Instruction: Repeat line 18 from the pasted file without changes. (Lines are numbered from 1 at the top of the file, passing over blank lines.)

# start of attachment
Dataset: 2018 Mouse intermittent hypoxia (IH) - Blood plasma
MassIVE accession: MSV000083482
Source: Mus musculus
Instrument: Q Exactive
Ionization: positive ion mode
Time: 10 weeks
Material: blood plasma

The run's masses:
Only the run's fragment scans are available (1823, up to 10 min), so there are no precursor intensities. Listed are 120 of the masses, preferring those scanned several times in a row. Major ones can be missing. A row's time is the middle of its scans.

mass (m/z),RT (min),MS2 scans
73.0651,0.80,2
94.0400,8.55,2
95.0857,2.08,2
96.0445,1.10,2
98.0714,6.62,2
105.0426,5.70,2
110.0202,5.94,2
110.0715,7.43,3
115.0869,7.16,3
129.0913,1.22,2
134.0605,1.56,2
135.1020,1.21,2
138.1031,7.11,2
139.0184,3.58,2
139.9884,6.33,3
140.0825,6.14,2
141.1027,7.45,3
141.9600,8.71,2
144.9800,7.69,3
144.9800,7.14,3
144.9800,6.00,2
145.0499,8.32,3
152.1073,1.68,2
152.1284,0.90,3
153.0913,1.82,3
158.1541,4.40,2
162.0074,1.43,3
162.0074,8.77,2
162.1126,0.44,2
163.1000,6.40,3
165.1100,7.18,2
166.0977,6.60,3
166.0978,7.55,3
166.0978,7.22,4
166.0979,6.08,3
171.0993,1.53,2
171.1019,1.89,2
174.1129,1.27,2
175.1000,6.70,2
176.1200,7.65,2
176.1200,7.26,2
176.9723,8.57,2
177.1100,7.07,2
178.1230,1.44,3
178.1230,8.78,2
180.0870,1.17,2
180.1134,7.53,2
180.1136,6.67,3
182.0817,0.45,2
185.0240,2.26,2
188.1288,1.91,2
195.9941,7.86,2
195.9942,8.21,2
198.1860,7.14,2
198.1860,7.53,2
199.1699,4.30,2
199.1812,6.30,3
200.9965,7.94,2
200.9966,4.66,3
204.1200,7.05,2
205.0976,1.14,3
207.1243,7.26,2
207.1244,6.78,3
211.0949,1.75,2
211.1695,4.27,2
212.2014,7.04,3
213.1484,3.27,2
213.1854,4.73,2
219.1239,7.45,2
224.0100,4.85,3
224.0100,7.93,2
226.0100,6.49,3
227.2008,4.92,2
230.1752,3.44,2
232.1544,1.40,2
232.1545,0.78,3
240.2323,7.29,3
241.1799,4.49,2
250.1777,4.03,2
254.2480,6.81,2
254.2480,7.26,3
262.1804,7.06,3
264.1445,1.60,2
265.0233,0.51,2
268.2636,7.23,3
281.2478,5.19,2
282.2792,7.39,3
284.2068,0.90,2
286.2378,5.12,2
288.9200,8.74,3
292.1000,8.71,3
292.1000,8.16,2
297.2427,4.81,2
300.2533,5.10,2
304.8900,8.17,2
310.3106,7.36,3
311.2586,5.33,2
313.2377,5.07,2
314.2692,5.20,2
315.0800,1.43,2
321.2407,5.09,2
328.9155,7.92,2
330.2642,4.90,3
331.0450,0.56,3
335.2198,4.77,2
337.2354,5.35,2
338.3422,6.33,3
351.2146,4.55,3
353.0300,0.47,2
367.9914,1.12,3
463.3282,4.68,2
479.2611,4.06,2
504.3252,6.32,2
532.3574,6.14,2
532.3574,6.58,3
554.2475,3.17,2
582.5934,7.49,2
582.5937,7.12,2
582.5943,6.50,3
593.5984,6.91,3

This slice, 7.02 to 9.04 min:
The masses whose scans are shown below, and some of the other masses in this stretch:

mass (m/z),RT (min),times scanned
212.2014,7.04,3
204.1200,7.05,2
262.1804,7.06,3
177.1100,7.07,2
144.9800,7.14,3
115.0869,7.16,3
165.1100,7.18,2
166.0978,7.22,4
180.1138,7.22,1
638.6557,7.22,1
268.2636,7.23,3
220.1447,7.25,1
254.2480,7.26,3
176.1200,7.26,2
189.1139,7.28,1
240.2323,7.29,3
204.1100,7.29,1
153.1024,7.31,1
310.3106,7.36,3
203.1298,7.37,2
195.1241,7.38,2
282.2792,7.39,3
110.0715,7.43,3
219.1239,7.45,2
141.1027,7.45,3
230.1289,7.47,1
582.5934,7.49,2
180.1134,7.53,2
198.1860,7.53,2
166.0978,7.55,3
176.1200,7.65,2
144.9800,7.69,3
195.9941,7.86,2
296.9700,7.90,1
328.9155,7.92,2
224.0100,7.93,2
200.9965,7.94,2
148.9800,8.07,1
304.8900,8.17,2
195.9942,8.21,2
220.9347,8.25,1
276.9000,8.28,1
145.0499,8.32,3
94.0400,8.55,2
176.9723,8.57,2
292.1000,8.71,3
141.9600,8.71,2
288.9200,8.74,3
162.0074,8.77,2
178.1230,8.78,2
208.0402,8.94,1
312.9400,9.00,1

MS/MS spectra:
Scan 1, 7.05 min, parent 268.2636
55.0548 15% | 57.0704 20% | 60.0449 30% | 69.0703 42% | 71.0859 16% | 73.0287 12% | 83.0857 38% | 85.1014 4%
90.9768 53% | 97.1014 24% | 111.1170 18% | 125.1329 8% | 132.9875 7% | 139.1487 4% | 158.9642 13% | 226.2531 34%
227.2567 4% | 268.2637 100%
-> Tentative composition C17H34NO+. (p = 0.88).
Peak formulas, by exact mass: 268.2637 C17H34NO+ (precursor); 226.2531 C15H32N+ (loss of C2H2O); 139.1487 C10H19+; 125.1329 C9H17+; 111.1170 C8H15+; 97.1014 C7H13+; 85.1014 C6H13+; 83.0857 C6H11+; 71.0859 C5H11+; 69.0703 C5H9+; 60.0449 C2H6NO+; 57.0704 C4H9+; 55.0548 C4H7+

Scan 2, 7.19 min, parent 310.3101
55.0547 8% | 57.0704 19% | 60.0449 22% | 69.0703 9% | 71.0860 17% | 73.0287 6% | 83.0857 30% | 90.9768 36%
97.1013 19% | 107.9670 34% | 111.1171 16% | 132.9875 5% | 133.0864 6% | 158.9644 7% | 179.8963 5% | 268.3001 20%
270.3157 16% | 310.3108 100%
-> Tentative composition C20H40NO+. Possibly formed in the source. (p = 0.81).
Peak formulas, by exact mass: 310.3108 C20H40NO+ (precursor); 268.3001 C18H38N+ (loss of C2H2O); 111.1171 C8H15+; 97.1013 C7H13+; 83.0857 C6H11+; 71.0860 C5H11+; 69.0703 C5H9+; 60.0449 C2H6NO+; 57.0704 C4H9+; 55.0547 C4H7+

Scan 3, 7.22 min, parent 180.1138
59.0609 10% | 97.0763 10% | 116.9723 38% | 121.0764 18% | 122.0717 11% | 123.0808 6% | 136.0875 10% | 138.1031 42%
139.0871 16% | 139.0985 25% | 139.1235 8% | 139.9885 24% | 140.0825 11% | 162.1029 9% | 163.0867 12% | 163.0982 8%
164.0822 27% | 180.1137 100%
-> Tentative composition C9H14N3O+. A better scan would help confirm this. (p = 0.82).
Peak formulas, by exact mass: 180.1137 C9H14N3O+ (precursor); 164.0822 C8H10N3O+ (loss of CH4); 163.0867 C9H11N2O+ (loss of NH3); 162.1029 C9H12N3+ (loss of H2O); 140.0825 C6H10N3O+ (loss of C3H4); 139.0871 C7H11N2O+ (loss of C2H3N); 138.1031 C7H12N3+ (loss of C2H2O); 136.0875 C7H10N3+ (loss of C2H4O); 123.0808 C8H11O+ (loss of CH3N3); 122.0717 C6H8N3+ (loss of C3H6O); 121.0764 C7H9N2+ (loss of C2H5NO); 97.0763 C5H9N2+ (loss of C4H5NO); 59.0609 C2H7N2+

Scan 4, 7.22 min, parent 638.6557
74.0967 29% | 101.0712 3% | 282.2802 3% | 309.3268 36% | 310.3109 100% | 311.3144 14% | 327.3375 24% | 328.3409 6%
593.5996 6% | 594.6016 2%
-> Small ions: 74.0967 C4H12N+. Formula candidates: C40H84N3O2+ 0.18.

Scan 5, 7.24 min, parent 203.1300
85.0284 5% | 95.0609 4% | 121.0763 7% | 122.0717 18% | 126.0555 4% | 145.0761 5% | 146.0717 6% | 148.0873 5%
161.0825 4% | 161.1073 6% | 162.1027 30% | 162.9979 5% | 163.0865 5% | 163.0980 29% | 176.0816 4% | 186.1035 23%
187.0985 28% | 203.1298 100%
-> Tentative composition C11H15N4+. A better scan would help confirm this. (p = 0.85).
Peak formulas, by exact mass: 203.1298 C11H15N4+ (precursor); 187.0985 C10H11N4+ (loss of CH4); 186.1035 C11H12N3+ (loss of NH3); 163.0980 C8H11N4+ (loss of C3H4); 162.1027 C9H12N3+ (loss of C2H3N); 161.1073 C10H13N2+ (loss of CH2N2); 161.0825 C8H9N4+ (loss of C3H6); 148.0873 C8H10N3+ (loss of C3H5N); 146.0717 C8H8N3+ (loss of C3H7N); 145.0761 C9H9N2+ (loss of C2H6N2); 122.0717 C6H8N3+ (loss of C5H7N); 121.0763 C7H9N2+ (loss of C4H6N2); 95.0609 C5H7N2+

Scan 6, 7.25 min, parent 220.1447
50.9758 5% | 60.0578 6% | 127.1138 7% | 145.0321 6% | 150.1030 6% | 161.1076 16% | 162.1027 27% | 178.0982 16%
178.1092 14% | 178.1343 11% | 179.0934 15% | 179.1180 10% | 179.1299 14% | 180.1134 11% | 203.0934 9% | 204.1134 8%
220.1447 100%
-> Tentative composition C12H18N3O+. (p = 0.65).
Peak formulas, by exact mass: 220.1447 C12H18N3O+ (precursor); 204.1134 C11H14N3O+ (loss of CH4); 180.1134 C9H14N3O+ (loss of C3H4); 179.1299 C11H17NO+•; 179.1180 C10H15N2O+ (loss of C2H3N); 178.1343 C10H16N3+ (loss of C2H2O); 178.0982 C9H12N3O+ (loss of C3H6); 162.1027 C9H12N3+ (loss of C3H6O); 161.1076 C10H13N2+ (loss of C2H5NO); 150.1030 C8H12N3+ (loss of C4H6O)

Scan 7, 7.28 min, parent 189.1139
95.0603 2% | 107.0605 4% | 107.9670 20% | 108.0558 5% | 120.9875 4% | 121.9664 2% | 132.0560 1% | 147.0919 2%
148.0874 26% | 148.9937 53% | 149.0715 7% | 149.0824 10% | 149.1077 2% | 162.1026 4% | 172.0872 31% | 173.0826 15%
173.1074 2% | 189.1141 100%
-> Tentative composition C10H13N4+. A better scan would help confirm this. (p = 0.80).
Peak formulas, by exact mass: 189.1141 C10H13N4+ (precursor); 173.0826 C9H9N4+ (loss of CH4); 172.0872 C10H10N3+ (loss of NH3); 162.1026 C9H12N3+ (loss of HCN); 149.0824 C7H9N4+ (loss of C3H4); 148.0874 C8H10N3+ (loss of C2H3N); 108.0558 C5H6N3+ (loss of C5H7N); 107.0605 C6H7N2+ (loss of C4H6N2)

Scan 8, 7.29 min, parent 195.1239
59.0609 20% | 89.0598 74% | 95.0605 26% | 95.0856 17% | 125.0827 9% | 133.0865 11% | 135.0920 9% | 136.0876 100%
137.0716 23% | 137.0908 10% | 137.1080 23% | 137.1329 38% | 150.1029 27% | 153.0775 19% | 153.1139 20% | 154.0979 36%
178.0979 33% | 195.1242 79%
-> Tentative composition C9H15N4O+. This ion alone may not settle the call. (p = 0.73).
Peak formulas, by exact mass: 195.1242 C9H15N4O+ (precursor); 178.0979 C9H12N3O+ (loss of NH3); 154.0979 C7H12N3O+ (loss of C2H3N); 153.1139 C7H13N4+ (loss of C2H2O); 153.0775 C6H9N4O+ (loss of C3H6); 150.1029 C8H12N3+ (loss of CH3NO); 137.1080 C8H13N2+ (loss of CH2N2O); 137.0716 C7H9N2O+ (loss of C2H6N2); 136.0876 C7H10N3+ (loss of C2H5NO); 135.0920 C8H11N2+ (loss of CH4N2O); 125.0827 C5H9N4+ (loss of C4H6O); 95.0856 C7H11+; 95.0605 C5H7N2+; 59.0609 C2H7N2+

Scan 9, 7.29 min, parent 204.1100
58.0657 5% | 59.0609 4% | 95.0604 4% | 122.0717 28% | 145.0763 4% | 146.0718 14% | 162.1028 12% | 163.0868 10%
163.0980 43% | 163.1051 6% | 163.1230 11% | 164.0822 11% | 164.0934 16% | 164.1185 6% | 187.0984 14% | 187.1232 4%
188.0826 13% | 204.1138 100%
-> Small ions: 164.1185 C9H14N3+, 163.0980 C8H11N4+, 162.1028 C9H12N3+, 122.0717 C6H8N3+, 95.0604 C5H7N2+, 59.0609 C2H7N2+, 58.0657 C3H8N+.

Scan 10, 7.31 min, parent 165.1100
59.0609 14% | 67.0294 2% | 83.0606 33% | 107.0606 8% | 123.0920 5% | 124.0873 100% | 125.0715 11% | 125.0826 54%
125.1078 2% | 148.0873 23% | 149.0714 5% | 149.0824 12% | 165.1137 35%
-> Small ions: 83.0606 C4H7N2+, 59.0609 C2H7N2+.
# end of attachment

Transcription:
110.0715,7.43,3